1.6 Chemical- Chemical Similarity and Target-Target Similarity Calculations
Chemical- Chemical Similarity
The user can perform the two following operations:
Target-Target Similarity Calculation
The operation mechanism is identical to the drug-drug similarity calculation described above, using target IDs instead of drug IDs.
Interpreting Chemical-Chemical and Target-Target Similarity Scores
We compute the chemical-chemical and target-target
similarities using cosine
similarity. Therefore the
values representative of the correlation between the queries pairs, range from
-1 (anti-correlated) to 1 (highly similar), the value of zero indicating lack
of correlation/similarity. The similarities between all chemical-chemical and
target-target pairs are distributed as shown in the histograms below.
When analyzing these similarity scores, the user can refer to the following guide:
Whenever results are presented to the user, this is through an interactive network visualization interface. The interface facilitates the visual inspection of the results and has an overall view of the network on the spot. The node links represent the type of interaction between the linked nodes using the color coding: red for predicted interactions, grey for known interactions. The thickness of the edge indicates the confidence level of the interaction. The color of the nodes denotes whether the node represents a chemical (red) or target (blue). The network can be download as SVG image or JSON formats by clicking the "Download Network (SVG)" button or "Download Network (json)" link in the “Results” panel.
1.8 Example: Drug Repurposing against GBRT
In this section, we demonstrate the use of QuartataWeb by way of an example. Essentially, the concepts and methods described in the previous sections will be utilized within the framework of a concrete example to help the user better grasp the use of QuartataWeb.
We will set up the example as follows: suppose you would like to modulate the function of GBRT (GABA receptor subunit theta). This might be motivated by the fact that the protein has been implicated in a pathological process; or the need to interrogate the system of interest on how GBRT modulation might influence a pathway of interest, to give a few examples.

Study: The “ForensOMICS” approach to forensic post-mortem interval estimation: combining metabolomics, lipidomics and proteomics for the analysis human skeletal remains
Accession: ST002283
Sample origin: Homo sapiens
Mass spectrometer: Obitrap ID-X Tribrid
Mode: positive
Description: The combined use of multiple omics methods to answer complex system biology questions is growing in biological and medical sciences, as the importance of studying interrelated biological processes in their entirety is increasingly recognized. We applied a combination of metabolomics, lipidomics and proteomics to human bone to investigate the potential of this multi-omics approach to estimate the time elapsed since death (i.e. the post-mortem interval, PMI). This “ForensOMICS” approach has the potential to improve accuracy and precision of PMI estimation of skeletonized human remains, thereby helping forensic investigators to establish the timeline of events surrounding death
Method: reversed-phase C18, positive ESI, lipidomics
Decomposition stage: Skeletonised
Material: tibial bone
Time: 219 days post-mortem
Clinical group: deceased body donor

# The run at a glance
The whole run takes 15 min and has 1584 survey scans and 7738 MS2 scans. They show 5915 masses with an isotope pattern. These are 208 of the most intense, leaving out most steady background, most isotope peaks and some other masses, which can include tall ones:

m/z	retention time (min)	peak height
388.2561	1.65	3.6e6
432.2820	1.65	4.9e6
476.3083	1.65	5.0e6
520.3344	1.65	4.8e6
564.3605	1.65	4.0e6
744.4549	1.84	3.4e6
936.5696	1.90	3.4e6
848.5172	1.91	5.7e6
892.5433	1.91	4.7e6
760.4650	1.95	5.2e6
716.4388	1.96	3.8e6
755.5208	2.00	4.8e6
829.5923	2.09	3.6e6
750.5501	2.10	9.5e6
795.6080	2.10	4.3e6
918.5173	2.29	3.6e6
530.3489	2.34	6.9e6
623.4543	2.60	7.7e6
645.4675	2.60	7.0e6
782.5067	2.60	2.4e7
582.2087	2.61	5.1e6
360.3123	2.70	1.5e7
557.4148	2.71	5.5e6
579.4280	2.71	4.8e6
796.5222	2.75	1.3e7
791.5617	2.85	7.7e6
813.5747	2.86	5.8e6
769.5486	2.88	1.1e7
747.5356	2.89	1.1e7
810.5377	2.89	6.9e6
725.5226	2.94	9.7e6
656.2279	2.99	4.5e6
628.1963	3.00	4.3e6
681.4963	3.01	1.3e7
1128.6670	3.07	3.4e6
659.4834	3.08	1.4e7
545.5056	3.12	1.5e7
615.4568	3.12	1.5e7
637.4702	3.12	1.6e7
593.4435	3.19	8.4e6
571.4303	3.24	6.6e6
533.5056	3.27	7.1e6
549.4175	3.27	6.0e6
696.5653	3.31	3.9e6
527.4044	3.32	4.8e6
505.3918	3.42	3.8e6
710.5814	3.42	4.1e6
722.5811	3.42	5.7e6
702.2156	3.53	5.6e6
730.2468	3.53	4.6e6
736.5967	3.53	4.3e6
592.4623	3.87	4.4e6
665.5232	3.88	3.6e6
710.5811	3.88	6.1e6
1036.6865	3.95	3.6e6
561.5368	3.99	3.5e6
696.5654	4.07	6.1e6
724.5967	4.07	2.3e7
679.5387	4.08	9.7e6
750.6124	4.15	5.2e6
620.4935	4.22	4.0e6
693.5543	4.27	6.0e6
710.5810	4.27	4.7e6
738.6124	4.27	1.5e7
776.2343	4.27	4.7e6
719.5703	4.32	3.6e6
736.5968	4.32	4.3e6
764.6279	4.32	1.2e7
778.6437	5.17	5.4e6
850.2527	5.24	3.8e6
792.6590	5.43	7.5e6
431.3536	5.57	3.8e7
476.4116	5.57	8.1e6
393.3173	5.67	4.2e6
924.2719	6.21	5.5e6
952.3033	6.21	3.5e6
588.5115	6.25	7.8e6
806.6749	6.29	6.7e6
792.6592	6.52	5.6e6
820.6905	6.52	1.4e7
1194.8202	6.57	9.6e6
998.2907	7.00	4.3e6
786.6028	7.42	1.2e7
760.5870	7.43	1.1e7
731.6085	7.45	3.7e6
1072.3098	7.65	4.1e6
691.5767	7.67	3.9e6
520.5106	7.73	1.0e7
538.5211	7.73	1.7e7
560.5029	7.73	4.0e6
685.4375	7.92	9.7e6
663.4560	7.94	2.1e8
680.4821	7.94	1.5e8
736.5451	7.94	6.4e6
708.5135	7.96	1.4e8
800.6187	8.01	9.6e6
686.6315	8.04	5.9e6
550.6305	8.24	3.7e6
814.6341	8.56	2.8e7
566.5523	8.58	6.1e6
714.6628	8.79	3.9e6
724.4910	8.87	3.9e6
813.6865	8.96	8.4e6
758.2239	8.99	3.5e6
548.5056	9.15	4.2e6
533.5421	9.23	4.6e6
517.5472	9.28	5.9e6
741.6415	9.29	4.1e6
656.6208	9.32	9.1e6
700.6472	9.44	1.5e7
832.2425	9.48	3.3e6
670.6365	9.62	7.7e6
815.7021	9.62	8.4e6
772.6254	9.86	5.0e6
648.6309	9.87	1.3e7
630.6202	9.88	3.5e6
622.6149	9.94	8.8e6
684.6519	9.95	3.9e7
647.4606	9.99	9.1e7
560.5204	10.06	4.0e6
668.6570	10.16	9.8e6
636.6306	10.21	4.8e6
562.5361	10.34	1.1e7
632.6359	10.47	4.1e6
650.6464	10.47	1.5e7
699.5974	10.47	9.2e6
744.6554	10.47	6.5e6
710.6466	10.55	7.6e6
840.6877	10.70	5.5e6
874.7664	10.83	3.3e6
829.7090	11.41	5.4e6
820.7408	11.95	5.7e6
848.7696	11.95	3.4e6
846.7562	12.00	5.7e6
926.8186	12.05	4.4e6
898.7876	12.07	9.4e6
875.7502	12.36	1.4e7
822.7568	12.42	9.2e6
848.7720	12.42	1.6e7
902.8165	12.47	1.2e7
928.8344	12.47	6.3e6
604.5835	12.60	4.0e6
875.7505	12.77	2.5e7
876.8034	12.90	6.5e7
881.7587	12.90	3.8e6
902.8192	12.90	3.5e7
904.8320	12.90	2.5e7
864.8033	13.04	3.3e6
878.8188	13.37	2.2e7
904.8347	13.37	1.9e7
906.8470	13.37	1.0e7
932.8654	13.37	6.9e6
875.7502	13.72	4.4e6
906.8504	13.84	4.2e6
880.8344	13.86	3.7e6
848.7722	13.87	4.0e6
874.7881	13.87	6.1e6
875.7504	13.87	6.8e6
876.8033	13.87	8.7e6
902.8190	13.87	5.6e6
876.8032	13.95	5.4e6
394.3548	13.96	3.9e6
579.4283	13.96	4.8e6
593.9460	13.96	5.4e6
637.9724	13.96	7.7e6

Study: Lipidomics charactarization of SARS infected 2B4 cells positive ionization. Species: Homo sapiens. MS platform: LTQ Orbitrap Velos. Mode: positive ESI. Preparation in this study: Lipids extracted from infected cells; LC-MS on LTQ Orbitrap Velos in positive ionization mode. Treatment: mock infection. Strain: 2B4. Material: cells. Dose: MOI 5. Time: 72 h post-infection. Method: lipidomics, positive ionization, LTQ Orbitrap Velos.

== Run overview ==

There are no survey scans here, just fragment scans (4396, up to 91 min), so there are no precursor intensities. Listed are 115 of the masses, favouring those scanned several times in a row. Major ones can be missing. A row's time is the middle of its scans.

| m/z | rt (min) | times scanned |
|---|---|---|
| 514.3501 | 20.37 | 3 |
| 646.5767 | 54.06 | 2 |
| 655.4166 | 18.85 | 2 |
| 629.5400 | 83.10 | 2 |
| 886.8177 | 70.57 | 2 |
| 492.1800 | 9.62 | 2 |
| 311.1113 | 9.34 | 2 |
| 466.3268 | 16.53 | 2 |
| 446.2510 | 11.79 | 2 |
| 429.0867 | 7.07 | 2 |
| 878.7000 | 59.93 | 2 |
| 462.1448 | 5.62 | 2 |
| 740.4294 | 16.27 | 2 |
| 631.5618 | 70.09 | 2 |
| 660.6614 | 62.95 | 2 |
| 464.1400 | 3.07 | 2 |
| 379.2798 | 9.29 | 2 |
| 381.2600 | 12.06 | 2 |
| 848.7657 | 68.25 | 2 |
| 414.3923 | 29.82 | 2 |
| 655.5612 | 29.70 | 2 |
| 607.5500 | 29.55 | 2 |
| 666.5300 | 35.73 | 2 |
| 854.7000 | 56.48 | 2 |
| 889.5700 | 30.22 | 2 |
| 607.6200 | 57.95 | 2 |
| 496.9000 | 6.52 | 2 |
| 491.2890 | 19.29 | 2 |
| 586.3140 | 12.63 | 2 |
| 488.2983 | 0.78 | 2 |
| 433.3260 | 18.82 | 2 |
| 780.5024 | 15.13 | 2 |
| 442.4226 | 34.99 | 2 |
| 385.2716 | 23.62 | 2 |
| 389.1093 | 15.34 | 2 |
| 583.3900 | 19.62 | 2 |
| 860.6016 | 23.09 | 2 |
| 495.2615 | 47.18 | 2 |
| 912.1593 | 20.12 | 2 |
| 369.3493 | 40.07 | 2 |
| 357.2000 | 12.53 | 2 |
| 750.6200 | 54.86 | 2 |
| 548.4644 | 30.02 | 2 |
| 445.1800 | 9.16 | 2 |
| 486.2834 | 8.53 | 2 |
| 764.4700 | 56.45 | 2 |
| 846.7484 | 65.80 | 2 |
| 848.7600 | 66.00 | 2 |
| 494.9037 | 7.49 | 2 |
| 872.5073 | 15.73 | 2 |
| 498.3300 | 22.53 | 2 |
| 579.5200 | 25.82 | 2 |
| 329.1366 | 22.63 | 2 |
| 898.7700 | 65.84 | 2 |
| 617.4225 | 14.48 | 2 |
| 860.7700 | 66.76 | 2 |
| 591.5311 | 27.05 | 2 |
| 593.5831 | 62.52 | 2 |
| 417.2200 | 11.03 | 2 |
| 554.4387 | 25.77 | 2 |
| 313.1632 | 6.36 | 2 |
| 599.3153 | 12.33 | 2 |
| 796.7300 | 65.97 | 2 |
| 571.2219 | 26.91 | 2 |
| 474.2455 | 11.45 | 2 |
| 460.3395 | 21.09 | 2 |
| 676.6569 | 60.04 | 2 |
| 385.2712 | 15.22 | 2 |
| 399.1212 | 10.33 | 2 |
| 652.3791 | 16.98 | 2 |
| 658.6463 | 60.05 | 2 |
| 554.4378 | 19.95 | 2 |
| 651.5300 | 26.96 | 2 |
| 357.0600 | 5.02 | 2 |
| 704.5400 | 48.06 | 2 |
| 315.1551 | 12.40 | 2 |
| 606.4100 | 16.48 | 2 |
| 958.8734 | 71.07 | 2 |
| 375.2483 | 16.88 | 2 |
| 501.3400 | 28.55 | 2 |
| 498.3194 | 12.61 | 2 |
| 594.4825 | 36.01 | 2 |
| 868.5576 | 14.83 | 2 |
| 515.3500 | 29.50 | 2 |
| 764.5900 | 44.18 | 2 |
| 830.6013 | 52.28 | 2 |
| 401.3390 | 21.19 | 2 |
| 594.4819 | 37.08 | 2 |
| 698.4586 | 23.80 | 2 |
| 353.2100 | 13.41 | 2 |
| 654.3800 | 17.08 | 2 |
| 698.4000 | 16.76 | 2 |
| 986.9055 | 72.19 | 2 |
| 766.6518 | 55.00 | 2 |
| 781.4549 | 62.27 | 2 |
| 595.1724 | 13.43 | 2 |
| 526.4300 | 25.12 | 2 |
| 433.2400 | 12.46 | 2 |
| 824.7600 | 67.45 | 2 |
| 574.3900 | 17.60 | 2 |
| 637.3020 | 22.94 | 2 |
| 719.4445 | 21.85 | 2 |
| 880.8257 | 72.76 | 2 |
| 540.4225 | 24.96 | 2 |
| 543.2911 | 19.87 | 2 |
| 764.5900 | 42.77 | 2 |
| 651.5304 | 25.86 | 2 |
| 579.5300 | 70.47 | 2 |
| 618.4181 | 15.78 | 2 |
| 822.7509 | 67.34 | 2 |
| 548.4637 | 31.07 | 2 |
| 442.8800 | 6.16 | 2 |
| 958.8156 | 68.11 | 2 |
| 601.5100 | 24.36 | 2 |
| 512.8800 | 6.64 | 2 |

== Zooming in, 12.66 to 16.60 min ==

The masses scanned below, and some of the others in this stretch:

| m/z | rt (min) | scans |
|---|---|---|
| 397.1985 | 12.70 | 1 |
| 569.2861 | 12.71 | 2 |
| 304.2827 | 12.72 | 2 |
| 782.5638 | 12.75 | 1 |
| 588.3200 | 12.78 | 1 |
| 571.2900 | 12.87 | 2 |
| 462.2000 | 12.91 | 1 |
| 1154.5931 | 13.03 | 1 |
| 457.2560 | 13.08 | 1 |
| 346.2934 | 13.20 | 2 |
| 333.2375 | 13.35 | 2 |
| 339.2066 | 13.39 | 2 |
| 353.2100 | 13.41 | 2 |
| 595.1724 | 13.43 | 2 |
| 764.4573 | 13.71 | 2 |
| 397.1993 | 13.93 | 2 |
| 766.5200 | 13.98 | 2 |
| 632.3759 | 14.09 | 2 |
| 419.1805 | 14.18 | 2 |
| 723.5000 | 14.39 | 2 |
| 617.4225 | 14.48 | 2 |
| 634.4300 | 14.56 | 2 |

Without QuartataWeb, you would be forced to look at various DBs and find only a few known drug interactions for GBRT: DrugBank v5.1 lists 53 drug interactions. While with QuartataWeb, you simply go to the QuartataWeb main page, enter "GBRT" to the target box and click the "Submit" button. You can immediately view both the known drugs, as well as the top 20 drugs (with confidence scores > 90%) predicted to be the potential interaction partners of GBRT.
Based on this information, you can choose to look for other drugs that are most similar to Thiopental, for example. QuartataWeb can be used for this purpose as well. You can simply check the “chemical-chemical similarity” radio box button on the navigation bar and enter "Thiopental". On this page, there are two input boxes: one for the main chemical of interest (here is the drug "Thiopental"), and another for the optional second chemical to compute its similarity to the primary chemical. For chemical-chemical similarity queries, QuartataWeb calculates the cosine similarity of the LVs of the chemicals. If there is only one input, QuartataWeb reports the top n (20 by default, user adjustable) most similar chemical s. If you input two chemical s, QuartataWeb computes the similarity between these two chemical s and reports it along with the targets of these chemical s. Since the similarity is calculated using a LFM trained from CTIs, this chemical-chemical similarity is fundamentally different from those inferred from 2D or 3D structure-based comparisons. Returning to our example, Thiopental, (which is an anesthetic) has been found to have the highest similarity to Etomidate (another anesthetic). The second most similar chemical is Isoflurane (which is also an anesthetic). As highlighted by these examples, the LFM finds therapeutically similar chemicals and is therefore capable of providing researchers with new directions to pursue. The exact same functionality exists for targets and can be used by checking the “target-target similarity” radio box button.